Glaucoma is an eye disease where the fluid pressure within the eyeball is too high and damages the optic nerve, which carries visual impulses from the eye to the brain. This raised pressure is damaging to sight as it can injure the delicate nerve fibres contained in the retina and the optic nerve at the back of the eyeball. Known as the silent thief of sight, the vast majority of cases develop slowly, and the patient is normally unaware of the gradual loss of sight until very late in the disease when vision is seriously affected.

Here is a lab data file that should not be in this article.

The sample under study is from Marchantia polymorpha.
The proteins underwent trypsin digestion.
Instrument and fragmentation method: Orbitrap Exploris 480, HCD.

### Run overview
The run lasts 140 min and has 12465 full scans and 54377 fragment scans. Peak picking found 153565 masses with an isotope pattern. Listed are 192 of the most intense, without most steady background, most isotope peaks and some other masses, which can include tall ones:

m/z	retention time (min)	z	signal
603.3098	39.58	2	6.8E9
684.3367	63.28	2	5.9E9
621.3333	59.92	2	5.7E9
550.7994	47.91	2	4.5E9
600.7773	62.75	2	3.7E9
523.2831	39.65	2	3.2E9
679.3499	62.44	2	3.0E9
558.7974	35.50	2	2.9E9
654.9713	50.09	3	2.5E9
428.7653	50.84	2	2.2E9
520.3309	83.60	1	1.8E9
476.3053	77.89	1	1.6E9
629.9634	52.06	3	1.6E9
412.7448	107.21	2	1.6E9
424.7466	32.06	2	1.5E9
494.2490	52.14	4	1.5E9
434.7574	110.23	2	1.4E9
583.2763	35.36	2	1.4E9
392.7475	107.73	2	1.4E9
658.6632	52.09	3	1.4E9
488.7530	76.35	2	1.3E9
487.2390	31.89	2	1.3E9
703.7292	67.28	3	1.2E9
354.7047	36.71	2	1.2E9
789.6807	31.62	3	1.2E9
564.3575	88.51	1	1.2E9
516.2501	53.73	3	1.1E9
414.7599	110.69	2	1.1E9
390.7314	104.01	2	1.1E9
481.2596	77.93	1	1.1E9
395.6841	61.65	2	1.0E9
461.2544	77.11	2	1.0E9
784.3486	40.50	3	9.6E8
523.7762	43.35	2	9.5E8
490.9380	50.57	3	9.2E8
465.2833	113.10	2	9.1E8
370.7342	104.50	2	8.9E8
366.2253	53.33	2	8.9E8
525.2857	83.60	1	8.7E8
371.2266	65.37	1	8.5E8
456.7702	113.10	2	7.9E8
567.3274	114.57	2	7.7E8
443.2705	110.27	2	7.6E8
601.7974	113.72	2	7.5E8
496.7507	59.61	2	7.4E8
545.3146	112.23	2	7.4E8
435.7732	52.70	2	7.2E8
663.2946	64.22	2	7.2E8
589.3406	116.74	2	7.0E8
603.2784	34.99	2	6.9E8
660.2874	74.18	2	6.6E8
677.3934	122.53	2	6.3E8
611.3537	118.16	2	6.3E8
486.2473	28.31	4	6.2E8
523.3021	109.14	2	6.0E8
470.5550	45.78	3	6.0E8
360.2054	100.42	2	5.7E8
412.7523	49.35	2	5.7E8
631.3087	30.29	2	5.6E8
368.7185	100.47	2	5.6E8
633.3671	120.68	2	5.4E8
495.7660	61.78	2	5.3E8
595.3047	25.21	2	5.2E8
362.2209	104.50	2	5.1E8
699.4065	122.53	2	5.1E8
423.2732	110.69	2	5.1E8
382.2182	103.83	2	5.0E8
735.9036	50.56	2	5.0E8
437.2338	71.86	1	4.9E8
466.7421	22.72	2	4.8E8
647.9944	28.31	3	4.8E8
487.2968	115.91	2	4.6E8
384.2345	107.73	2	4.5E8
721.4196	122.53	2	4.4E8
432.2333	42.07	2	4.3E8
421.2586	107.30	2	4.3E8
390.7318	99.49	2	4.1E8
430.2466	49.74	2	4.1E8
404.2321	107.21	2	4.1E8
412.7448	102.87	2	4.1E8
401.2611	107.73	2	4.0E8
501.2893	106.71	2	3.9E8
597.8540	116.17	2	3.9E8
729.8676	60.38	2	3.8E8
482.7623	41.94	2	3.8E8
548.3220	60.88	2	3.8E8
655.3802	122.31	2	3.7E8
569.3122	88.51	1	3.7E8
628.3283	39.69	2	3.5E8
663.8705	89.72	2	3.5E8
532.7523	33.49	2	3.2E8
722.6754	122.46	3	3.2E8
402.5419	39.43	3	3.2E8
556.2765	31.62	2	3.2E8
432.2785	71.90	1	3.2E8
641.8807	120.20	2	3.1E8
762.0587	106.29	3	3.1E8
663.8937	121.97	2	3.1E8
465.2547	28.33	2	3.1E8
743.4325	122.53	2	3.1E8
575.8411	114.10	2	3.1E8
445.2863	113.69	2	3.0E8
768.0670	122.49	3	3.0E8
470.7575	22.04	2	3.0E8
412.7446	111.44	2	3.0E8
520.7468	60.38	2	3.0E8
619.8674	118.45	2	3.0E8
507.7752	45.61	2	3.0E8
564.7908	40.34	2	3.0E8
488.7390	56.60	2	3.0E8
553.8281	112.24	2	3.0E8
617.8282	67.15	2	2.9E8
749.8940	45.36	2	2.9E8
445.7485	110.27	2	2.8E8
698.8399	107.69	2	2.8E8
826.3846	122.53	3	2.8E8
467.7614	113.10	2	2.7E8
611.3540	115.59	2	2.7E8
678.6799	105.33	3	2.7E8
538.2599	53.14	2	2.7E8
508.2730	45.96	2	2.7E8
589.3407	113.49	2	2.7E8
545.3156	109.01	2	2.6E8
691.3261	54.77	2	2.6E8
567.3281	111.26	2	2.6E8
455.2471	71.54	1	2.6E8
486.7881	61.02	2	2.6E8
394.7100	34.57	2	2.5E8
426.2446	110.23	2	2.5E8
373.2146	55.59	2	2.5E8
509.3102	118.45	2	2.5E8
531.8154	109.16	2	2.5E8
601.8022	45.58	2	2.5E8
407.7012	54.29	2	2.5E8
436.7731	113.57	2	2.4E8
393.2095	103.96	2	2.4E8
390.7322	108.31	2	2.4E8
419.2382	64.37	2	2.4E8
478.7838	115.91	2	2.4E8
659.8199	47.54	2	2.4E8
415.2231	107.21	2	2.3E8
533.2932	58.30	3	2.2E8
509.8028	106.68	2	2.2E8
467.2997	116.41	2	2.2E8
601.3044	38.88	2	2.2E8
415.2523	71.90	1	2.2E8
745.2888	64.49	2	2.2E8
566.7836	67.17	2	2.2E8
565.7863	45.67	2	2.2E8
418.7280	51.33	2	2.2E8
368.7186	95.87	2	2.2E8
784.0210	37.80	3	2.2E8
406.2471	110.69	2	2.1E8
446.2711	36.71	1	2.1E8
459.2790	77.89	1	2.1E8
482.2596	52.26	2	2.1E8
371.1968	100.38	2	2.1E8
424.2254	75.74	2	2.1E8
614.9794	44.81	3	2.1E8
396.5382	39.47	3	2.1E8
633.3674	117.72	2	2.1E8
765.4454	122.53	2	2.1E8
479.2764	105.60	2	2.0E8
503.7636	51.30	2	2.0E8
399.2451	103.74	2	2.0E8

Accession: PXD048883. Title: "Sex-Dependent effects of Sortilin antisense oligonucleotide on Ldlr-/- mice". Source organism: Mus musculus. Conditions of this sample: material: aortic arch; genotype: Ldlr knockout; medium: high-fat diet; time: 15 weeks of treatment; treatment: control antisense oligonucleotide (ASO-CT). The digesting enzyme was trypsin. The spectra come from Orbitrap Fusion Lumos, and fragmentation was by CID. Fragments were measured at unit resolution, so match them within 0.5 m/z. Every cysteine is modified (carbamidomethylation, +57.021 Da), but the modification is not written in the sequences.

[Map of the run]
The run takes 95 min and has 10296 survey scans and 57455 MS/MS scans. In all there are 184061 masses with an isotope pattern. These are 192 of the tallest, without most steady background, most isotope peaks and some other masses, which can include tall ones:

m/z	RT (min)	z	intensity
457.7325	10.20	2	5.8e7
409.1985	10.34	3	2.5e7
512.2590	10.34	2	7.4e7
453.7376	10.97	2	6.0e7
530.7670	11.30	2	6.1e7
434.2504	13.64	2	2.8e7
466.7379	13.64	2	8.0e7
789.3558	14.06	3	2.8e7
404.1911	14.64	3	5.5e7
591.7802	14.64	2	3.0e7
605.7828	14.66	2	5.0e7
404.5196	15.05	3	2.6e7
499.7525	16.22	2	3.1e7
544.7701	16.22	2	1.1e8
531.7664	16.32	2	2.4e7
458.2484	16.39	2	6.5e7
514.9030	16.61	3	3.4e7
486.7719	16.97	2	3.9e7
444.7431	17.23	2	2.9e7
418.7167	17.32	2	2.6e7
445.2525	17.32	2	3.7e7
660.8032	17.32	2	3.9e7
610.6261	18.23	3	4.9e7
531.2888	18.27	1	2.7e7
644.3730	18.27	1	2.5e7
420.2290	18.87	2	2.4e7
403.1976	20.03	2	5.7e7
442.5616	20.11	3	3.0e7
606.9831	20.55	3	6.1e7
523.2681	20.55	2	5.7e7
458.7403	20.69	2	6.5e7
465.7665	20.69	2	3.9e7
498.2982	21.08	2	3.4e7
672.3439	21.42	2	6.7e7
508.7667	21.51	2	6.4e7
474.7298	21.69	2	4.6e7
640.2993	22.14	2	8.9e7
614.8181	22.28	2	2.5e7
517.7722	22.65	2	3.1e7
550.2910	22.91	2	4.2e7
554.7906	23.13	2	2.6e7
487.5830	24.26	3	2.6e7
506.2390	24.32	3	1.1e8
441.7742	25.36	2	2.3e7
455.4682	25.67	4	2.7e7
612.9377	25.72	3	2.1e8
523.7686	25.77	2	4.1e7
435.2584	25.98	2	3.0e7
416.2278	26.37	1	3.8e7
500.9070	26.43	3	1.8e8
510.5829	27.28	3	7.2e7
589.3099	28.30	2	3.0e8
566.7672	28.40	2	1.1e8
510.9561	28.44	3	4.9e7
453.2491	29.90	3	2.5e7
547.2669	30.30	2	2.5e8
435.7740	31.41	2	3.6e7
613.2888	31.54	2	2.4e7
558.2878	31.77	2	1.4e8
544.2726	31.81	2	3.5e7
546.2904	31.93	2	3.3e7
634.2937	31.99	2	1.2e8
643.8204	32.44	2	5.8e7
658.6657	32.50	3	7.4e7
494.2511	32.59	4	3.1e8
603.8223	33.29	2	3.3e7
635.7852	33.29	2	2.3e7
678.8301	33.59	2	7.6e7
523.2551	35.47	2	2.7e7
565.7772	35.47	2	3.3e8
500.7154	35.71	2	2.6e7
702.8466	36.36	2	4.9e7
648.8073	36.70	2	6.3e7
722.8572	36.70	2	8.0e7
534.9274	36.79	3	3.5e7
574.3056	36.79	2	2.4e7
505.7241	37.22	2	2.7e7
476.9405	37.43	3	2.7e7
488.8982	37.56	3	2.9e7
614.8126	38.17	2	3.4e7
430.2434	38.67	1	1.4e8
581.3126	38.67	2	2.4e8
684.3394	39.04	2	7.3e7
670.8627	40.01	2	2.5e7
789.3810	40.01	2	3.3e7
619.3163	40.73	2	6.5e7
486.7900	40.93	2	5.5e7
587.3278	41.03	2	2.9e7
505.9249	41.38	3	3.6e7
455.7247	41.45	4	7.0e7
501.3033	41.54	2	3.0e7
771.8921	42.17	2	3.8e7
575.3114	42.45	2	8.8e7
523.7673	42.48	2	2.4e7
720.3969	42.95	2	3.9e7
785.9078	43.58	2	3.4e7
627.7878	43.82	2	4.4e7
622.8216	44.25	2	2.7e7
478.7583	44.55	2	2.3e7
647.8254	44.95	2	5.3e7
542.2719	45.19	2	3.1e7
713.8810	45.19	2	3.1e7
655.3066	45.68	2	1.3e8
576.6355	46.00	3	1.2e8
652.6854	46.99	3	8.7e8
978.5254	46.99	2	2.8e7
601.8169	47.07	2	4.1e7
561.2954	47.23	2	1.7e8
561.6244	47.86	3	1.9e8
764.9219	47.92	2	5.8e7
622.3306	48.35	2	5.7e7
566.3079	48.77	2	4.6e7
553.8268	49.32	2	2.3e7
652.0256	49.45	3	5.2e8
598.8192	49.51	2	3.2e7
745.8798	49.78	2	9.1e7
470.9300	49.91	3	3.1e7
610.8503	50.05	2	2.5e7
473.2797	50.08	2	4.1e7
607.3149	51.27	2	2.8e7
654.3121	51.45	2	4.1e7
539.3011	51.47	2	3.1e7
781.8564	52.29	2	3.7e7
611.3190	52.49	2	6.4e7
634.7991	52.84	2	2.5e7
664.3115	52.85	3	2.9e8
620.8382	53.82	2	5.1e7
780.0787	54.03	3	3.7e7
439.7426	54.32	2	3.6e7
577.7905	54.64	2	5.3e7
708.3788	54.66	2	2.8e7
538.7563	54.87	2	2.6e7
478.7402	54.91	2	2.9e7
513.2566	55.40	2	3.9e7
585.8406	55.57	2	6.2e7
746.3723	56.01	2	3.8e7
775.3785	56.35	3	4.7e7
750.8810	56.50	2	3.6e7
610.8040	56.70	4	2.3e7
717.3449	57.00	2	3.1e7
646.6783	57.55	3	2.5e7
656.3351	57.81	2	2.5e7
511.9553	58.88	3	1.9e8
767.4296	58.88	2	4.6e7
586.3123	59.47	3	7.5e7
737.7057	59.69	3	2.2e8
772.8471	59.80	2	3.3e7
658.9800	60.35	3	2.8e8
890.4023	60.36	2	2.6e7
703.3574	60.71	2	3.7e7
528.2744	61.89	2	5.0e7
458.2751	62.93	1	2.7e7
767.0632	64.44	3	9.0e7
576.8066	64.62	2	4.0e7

Glaucoma is classified according to the configuration of the angle (the part of the eye between the cornea and iris mainly responsible for drainage of aqueous humor) into open angle and angle-closure glaucoma. Primary angle closure glaucoma is the major form of glaucoma in Asia.